Compassion, mercy and hospitality

By The Beacon | October 8, 2014 5:18pm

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The Catholic Church teaches that all people have dignity and value, regardless of sexual orientation. LGBTQ students, faculty, and staff are welcome in the UP community, Christ the Teacher Chapel, and Campus Ministry.

By Anthony Paz |

A well-read letter in last week’s Beacon brought attention to the difficulty of practicing unconditional welcome of all people at our university while upholding all the teachings of the Catholic Church, specifically on homosexuality.

So, what does the Catholic Church have to say about homosexuality? United States bishops have been outspoken on the legal and social sides of this issue, and will continue to be. Just about everyone knows what they are saying, and let me be clear, that is the teaching of the Catholic Church: Sex between persons of the same sex, just like any sexual activity outside of sacramental marriage, is considered harmful to those who engage in it.

Catholics must also acknowledge that this belief offends and hurts some people. That is not the intention, but it is the reality. This is not, however, the full picture. A very important teaching that often gets lost in this very public, very divisive discourse: What the Church teaches about how gay, lesbian, bisexual, trans and queer people should be treated.

That teaching is pretty simple: LGBTQ individuals are to be treated like everyone else. In fact, because of the historical ubiquity of the inhumane treatment of gays and lesbians, Catholic social teaching demands that we go above and beyond in our compassion, mercy and hospitality toward this part of the population.

In a very real sense, gays deserve preferential compassion and mercy from Christians because of Christ’s special concern for those who’ve been marginalized and hurt. Catholic priests, bishops and theologians all over the world are repeating this, but it seems to get drowned out alongside other aspects of the Church’s position on sexuality.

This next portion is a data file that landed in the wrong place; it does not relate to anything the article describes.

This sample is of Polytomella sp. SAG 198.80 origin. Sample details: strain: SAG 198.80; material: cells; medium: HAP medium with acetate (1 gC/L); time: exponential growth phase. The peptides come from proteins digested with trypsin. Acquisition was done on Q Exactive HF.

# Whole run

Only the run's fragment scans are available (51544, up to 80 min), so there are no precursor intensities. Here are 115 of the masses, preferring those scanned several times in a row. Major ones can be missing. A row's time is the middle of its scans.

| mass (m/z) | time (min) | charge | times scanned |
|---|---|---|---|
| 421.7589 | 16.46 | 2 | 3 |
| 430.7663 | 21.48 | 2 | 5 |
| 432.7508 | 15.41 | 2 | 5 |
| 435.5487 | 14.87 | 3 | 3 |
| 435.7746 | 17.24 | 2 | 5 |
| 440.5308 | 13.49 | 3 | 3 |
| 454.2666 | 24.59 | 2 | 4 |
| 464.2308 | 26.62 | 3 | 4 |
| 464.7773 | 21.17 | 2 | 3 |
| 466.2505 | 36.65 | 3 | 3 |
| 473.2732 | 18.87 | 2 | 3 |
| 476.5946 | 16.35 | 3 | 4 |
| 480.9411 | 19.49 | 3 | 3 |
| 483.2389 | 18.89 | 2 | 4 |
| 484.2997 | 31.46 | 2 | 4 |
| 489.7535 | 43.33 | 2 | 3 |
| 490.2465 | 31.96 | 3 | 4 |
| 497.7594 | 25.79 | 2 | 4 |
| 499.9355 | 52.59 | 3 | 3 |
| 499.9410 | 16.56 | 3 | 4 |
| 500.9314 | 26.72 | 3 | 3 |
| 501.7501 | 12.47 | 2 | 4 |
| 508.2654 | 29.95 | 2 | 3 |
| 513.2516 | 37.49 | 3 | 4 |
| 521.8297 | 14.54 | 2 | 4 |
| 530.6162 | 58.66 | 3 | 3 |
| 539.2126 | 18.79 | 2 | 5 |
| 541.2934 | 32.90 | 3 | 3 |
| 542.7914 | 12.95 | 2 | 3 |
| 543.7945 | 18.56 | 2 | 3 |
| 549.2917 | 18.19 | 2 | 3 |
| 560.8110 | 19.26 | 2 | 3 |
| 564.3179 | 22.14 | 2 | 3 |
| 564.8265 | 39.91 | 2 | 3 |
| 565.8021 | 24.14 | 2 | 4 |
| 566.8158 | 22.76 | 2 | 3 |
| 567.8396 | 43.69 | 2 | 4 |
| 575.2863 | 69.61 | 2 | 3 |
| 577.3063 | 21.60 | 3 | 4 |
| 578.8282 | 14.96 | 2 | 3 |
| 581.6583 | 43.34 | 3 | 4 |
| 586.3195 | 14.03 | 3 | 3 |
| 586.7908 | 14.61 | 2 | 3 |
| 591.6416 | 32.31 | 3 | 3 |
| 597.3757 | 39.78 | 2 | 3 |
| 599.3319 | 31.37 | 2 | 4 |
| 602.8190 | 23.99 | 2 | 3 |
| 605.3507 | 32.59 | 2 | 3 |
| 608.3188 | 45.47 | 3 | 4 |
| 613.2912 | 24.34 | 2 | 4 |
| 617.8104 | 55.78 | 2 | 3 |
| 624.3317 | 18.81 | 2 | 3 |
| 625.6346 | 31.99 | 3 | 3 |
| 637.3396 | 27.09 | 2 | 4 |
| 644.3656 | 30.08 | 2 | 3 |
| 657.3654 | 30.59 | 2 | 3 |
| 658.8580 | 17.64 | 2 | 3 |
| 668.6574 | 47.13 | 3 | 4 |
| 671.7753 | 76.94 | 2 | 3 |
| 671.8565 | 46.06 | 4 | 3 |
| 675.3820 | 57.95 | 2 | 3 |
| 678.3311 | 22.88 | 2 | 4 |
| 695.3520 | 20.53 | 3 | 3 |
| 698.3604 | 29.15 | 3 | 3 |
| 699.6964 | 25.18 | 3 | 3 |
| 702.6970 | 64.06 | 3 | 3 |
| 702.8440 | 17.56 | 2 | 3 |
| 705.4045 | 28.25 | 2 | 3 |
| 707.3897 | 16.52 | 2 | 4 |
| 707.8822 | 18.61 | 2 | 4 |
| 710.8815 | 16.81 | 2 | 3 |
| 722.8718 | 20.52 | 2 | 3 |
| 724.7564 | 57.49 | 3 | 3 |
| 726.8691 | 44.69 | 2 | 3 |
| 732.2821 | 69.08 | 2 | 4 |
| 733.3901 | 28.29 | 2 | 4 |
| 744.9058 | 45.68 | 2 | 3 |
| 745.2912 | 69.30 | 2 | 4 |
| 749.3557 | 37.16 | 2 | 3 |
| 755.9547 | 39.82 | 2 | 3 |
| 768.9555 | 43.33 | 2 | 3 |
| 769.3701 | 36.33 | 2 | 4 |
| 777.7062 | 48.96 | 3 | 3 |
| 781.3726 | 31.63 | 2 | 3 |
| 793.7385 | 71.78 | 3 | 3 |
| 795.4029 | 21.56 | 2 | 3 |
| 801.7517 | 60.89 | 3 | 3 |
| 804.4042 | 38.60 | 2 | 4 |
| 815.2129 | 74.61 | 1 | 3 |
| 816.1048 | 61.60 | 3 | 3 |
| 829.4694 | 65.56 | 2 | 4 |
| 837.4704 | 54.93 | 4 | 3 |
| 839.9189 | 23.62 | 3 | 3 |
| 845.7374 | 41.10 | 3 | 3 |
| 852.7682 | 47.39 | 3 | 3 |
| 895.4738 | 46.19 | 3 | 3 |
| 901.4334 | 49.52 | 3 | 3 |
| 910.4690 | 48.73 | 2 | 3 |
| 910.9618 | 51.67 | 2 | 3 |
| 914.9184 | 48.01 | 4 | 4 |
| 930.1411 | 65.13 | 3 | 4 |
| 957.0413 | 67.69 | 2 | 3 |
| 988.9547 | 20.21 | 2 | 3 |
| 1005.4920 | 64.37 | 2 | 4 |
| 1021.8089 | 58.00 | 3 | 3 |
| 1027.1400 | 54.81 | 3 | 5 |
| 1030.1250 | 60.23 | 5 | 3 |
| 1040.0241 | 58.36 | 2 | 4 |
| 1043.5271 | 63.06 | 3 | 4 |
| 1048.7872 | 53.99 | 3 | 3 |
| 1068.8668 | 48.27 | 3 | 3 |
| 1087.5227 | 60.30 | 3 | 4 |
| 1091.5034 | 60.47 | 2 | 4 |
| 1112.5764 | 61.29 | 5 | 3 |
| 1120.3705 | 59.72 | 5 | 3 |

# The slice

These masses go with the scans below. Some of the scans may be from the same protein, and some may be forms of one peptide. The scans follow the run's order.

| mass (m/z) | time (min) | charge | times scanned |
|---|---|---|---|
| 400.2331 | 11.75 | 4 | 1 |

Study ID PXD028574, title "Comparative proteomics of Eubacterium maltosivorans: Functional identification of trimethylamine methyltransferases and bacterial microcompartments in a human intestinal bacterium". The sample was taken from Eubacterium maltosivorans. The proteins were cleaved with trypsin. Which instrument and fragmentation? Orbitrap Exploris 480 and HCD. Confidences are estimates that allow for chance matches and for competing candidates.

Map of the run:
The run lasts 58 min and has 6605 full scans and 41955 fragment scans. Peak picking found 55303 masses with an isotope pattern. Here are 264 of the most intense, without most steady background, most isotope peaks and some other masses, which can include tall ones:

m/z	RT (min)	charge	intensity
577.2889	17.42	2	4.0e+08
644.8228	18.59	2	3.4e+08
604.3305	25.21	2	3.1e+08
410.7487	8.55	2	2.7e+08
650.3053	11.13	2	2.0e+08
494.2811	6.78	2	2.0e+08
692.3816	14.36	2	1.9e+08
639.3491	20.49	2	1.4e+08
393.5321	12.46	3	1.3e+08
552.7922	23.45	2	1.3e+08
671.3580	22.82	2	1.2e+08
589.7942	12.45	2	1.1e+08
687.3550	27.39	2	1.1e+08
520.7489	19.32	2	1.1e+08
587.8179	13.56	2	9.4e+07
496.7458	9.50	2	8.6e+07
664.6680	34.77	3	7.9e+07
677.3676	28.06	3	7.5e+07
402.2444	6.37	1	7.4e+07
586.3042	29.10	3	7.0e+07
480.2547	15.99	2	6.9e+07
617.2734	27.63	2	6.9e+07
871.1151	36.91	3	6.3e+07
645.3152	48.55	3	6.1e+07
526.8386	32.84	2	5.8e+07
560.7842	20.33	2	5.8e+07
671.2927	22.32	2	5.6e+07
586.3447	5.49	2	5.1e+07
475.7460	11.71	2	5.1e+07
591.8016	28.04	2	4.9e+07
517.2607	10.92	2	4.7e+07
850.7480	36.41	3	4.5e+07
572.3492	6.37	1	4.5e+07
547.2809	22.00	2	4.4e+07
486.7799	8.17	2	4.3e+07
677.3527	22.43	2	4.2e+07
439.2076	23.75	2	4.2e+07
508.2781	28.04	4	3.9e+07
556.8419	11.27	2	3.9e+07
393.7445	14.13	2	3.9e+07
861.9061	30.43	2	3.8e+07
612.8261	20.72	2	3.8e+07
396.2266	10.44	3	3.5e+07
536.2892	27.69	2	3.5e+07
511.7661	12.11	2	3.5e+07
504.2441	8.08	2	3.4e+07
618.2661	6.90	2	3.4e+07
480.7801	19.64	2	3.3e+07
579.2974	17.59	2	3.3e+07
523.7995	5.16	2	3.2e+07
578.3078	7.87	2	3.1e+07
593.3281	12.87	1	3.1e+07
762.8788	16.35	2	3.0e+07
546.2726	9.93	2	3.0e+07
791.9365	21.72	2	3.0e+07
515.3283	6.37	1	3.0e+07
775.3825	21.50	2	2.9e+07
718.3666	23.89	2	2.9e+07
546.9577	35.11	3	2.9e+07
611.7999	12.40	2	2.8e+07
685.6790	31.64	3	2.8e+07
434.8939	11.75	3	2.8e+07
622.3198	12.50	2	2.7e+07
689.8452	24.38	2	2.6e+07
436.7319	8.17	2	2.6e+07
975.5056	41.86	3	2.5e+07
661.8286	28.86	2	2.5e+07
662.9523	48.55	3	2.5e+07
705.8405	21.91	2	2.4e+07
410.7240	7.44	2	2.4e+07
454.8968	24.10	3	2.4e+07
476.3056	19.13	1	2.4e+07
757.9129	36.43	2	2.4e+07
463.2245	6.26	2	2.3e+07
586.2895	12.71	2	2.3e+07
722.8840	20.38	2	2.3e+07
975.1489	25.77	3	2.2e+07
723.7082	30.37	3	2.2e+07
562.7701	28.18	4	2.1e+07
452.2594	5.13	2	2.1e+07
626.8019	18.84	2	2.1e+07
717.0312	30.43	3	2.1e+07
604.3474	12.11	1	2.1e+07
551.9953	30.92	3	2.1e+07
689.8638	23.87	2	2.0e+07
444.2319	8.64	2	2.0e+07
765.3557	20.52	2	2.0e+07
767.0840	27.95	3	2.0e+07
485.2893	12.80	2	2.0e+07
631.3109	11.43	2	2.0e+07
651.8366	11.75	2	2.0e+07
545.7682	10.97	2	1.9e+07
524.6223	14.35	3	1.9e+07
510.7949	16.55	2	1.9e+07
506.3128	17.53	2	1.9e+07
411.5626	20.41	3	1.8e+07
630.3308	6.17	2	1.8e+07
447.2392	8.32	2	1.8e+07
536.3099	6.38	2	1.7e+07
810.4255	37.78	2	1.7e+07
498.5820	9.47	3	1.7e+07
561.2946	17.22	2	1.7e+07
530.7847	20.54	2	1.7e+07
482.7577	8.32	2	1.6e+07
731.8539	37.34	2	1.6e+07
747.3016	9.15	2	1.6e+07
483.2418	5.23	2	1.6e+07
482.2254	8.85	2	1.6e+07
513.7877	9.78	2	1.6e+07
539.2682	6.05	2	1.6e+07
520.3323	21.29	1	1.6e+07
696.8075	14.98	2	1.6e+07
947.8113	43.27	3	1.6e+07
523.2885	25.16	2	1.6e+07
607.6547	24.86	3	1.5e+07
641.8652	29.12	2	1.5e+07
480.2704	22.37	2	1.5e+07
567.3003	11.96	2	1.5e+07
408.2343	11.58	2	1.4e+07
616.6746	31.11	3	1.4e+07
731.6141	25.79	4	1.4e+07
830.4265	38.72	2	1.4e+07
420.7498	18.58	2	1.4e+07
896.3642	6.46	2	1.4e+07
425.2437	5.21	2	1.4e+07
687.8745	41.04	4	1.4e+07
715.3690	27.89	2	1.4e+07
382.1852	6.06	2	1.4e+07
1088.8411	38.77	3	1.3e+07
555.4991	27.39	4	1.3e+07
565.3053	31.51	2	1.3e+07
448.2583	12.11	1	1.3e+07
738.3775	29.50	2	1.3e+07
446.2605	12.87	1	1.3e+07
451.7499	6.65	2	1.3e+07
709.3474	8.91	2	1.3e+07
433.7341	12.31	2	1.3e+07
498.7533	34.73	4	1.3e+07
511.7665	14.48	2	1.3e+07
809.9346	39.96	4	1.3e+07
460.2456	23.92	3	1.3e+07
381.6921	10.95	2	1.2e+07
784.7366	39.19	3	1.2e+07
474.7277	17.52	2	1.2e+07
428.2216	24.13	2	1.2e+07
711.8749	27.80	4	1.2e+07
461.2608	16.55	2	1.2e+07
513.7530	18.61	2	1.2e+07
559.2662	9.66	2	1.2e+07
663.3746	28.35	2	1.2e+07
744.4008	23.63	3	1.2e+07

Sometimes, instead, a kind of veiled homophobia creeps into the conversation. This homophobia causes some people to reject homosexual people in the name of upholding Catholic teaching.

Confronting this type of homophobia, Dublin Archbishop Diarmuid Martin said the following earlier this year, “Anybody who doesn't show love towards gay and lesbian people is insulting God. They are not just homophobic if they do that, they are actually Godophobic because God loves every one of those people.”

Christians have valid reasons for questioning the sexual ethics that dominate media and society, which span topics from pornography to extra-marital sex, to body image and beyond.

However, it seems to me that inhospitable, homophobic, insulting, violent language and action against our gay brothers and sisters stem more from fear and ignorance than they do from desire to defend sexual ethics.

The true teaching of the Church is that all people have inherent dignity and value. Sexual orientation does nothing to change that.

Students, faculty, staff and others who are gay: You are completely welcome in the Chapel of Christ the Teacher. You are always invited to visit Campus Ministers in our offices. You are truly, totally loved by the God who made you who you are, just like everyone else here at UP. Don’t let anyone make you feel differently.

Anthony Paz is the Director of Campus Ministry. He can be reached at paz@up.edu or at his office in the  Pilot House.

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